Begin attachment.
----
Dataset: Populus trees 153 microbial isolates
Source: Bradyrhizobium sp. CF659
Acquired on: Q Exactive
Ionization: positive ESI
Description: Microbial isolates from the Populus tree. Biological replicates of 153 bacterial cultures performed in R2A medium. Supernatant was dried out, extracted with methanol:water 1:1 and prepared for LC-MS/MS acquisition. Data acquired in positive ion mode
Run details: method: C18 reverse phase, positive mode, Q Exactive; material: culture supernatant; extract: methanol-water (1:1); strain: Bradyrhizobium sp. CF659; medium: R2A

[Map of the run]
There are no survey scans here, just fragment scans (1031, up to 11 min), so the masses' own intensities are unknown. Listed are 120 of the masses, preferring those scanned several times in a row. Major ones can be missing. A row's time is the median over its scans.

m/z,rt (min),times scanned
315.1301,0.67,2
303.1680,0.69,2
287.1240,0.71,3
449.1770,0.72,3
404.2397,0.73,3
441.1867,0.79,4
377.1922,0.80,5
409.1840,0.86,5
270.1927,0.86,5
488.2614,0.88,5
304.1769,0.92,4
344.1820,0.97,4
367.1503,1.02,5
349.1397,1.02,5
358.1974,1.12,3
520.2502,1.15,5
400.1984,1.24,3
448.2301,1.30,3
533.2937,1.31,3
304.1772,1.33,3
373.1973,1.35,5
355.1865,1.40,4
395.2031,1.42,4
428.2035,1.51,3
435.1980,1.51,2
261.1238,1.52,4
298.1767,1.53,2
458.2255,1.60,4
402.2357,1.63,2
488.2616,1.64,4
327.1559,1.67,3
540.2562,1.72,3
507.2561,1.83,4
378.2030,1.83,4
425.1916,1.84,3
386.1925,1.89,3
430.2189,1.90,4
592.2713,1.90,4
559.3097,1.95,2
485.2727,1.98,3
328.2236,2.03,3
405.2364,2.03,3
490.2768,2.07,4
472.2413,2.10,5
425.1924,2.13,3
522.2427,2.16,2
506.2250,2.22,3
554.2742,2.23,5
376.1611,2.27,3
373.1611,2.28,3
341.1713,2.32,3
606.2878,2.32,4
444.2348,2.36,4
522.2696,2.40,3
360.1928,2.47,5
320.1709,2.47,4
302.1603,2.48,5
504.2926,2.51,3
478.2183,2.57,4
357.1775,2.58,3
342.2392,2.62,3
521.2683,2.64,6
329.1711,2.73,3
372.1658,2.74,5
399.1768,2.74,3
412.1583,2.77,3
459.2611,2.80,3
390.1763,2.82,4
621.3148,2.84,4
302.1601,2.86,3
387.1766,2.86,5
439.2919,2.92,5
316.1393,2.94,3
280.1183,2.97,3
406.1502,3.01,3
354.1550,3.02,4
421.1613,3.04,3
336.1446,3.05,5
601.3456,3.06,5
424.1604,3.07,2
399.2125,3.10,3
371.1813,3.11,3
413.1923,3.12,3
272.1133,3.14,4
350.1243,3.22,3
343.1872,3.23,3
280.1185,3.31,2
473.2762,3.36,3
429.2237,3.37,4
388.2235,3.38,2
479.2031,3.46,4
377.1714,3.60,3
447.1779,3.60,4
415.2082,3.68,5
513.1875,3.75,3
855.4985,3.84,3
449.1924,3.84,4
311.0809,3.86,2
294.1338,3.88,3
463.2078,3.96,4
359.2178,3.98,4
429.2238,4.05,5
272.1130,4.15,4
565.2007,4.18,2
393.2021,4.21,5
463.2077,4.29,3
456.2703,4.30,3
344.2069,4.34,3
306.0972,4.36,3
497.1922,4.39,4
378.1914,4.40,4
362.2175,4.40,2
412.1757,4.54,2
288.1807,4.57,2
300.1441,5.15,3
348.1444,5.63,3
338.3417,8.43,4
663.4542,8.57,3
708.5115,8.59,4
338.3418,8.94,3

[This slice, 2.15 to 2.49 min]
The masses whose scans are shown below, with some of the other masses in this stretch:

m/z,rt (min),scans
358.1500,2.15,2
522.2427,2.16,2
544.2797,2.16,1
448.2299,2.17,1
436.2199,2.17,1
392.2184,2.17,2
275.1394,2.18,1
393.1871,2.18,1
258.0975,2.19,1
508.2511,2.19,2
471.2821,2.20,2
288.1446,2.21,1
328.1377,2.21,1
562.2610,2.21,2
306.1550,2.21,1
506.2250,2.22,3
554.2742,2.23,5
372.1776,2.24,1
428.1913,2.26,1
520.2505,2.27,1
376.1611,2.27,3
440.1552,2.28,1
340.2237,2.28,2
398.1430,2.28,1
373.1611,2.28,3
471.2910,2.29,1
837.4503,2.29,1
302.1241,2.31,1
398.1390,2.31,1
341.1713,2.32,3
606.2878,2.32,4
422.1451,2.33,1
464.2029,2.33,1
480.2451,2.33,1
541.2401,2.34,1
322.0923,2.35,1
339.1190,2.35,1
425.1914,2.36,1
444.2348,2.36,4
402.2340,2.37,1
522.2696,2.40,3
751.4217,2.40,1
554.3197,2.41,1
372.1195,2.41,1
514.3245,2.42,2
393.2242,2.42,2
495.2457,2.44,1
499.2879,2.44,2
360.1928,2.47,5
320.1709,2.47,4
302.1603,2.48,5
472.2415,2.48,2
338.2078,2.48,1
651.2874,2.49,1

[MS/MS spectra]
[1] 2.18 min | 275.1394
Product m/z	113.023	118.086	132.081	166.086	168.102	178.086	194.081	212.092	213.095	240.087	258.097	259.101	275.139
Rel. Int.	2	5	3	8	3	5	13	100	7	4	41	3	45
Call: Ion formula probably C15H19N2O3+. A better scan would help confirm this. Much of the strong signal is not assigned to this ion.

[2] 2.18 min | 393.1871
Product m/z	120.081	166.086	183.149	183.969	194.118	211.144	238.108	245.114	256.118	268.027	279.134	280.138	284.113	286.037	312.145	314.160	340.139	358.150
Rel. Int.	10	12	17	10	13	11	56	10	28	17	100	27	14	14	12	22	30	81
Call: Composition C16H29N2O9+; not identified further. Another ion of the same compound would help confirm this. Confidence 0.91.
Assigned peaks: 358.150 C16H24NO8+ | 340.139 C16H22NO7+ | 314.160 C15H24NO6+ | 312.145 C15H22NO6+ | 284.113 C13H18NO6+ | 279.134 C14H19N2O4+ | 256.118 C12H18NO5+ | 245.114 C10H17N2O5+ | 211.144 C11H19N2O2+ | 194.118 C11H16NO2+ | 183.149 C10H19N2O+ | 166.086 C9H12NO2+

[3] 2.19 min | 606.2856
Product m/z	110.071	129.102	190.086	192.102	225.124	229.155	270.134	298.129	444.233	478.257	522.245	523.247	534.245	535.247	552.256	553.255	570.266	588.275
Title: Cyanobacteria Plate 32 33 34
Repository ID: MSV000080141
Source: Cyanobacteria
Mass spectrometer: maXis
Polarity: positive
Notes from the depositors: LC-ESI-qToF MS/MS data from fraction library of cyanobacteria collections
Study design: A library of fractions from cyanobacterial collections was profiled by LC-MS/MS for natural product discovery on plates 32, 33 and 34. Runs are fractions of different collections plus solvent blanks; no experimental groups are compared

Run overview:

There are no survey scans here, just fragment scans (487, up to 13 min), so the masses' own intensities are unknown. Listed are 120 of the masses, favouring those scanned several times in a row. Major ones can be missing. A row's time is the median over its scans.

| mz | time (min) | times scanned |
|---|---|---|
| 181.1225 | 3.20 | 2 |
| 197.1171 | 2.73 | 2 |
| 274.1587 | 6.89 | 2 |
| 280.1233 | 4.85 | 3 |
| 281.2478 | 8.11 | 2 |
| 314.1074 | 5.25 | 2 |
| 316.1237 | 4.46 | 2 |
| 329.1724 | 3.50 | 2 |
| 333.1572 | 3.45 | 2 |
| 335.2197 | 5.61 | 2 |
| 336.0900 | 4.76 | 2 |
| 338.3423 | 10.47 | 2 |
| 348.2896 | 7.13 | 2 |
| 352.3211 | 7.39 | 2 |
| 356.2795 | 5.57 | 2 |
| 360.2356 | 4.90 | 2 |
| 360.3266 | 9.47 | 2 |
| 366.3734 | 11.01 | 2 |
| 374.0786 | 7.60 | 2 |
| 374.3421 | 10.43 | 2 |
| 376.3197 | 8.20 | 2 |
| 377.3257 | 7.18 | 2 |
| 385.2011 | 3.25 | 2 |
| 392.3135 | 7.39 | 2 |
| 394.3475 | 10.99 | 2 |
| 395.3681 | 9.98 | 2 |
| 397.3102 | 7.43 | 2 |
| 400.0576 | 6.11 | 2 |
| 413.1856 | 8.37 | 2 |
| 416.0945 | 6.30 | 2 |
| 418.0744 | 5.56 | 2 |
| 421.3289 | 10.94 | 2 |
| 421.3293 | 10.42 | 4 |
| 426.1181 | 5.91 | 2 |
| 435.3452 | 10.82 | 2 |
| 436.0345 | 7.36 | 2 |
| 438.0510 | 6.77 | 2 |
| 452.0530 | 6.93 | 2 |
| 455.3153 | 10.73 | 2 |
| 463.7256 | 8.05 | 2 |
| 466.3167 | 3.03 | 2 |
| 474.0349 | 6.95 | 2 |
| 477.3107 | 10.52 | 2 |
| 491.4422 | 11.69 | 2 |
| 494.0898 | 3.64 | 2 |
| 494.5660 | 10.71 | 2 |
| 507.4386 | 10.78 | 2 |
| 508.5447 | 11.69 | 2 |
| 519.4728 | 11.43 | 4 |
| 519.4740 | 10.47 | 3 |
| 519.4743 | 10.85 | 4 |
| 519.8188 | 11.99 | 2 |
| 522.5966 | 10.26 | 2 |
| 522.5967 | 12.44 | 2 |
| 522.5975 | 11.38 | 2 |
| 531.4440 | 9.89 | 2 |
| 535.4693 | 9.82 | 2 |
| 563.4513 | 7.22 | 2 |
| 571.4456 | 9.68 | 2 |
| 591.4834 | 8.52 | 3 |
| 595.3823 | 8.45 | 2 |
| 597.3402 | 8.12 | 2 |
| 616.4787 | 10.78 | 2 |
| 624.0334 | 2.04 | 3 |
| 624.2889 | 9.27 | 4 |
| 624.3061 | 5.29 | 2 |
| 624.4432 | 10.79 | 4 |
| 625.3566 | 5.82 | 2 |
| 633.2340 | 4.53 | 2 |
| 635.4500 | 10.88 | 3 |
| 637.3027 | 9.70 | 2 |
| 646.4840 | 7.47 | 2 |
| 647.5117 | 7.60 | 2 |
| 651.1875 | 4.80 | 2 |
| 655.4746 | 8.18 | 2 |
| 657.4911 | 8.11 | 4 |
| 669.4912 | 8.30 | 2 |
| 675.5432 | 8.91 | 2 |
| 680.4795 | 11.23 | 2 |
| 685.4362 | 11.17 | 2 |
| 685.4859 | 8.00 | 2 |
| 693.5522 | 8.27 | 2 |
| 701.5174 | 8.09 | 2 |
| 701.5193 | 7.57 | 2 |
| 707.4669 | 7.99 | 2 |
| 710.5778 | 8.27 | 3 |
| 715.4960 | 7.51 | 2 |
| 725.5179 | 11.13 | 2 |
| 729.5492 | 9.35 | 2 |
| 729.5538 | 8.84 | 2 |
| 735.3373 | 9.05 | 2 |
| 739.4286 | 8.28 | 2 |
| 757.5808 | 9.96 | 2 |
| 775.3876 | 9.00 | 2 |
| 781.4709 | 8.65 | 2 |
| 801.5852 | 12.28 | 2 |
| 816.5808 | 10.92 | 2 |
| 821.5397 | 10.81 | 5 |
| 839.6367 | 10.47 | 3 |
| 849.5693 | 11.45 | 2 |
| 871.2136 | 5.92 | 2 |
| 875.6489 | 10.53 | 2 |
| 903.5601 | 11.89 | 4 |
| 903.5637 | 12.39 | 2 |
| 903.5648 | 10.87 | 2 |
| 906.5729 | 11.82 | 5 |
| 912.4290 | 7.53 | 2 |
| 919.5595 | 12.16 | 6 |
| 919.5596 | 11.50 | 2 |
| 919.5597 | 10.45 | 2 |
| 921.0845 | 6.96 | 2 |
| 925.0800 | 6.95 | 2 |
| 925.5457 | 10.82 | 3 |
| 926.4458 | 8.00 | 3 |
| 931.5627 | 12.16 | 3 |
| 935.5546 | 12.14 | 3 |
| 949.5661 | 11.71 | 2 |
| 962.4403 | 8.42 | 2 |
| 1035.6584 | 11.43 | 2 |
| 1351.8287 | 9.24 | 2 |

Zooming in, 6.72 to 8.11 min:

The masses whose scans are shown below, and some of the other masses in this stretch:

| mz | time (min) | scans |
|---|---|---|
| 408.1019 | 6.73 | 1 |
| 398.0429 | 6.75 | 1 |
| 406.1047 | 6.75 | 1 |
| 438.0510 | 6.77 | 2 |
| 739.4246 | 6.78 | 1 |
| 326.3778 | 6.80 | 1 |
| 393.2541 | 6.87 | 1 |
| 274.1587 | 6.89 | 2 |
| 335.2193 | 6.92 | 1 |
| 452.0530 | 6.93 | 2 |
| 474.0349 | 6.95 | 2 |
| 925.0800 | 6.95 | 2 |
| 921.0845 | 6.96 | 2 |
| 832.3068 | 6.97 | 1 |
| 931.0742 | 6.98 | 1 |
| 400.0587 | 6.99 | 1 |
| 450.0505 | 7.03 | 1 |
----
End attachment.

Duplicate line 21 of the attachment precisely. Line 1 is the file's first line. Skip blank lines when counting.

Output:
344.1820,0.97,4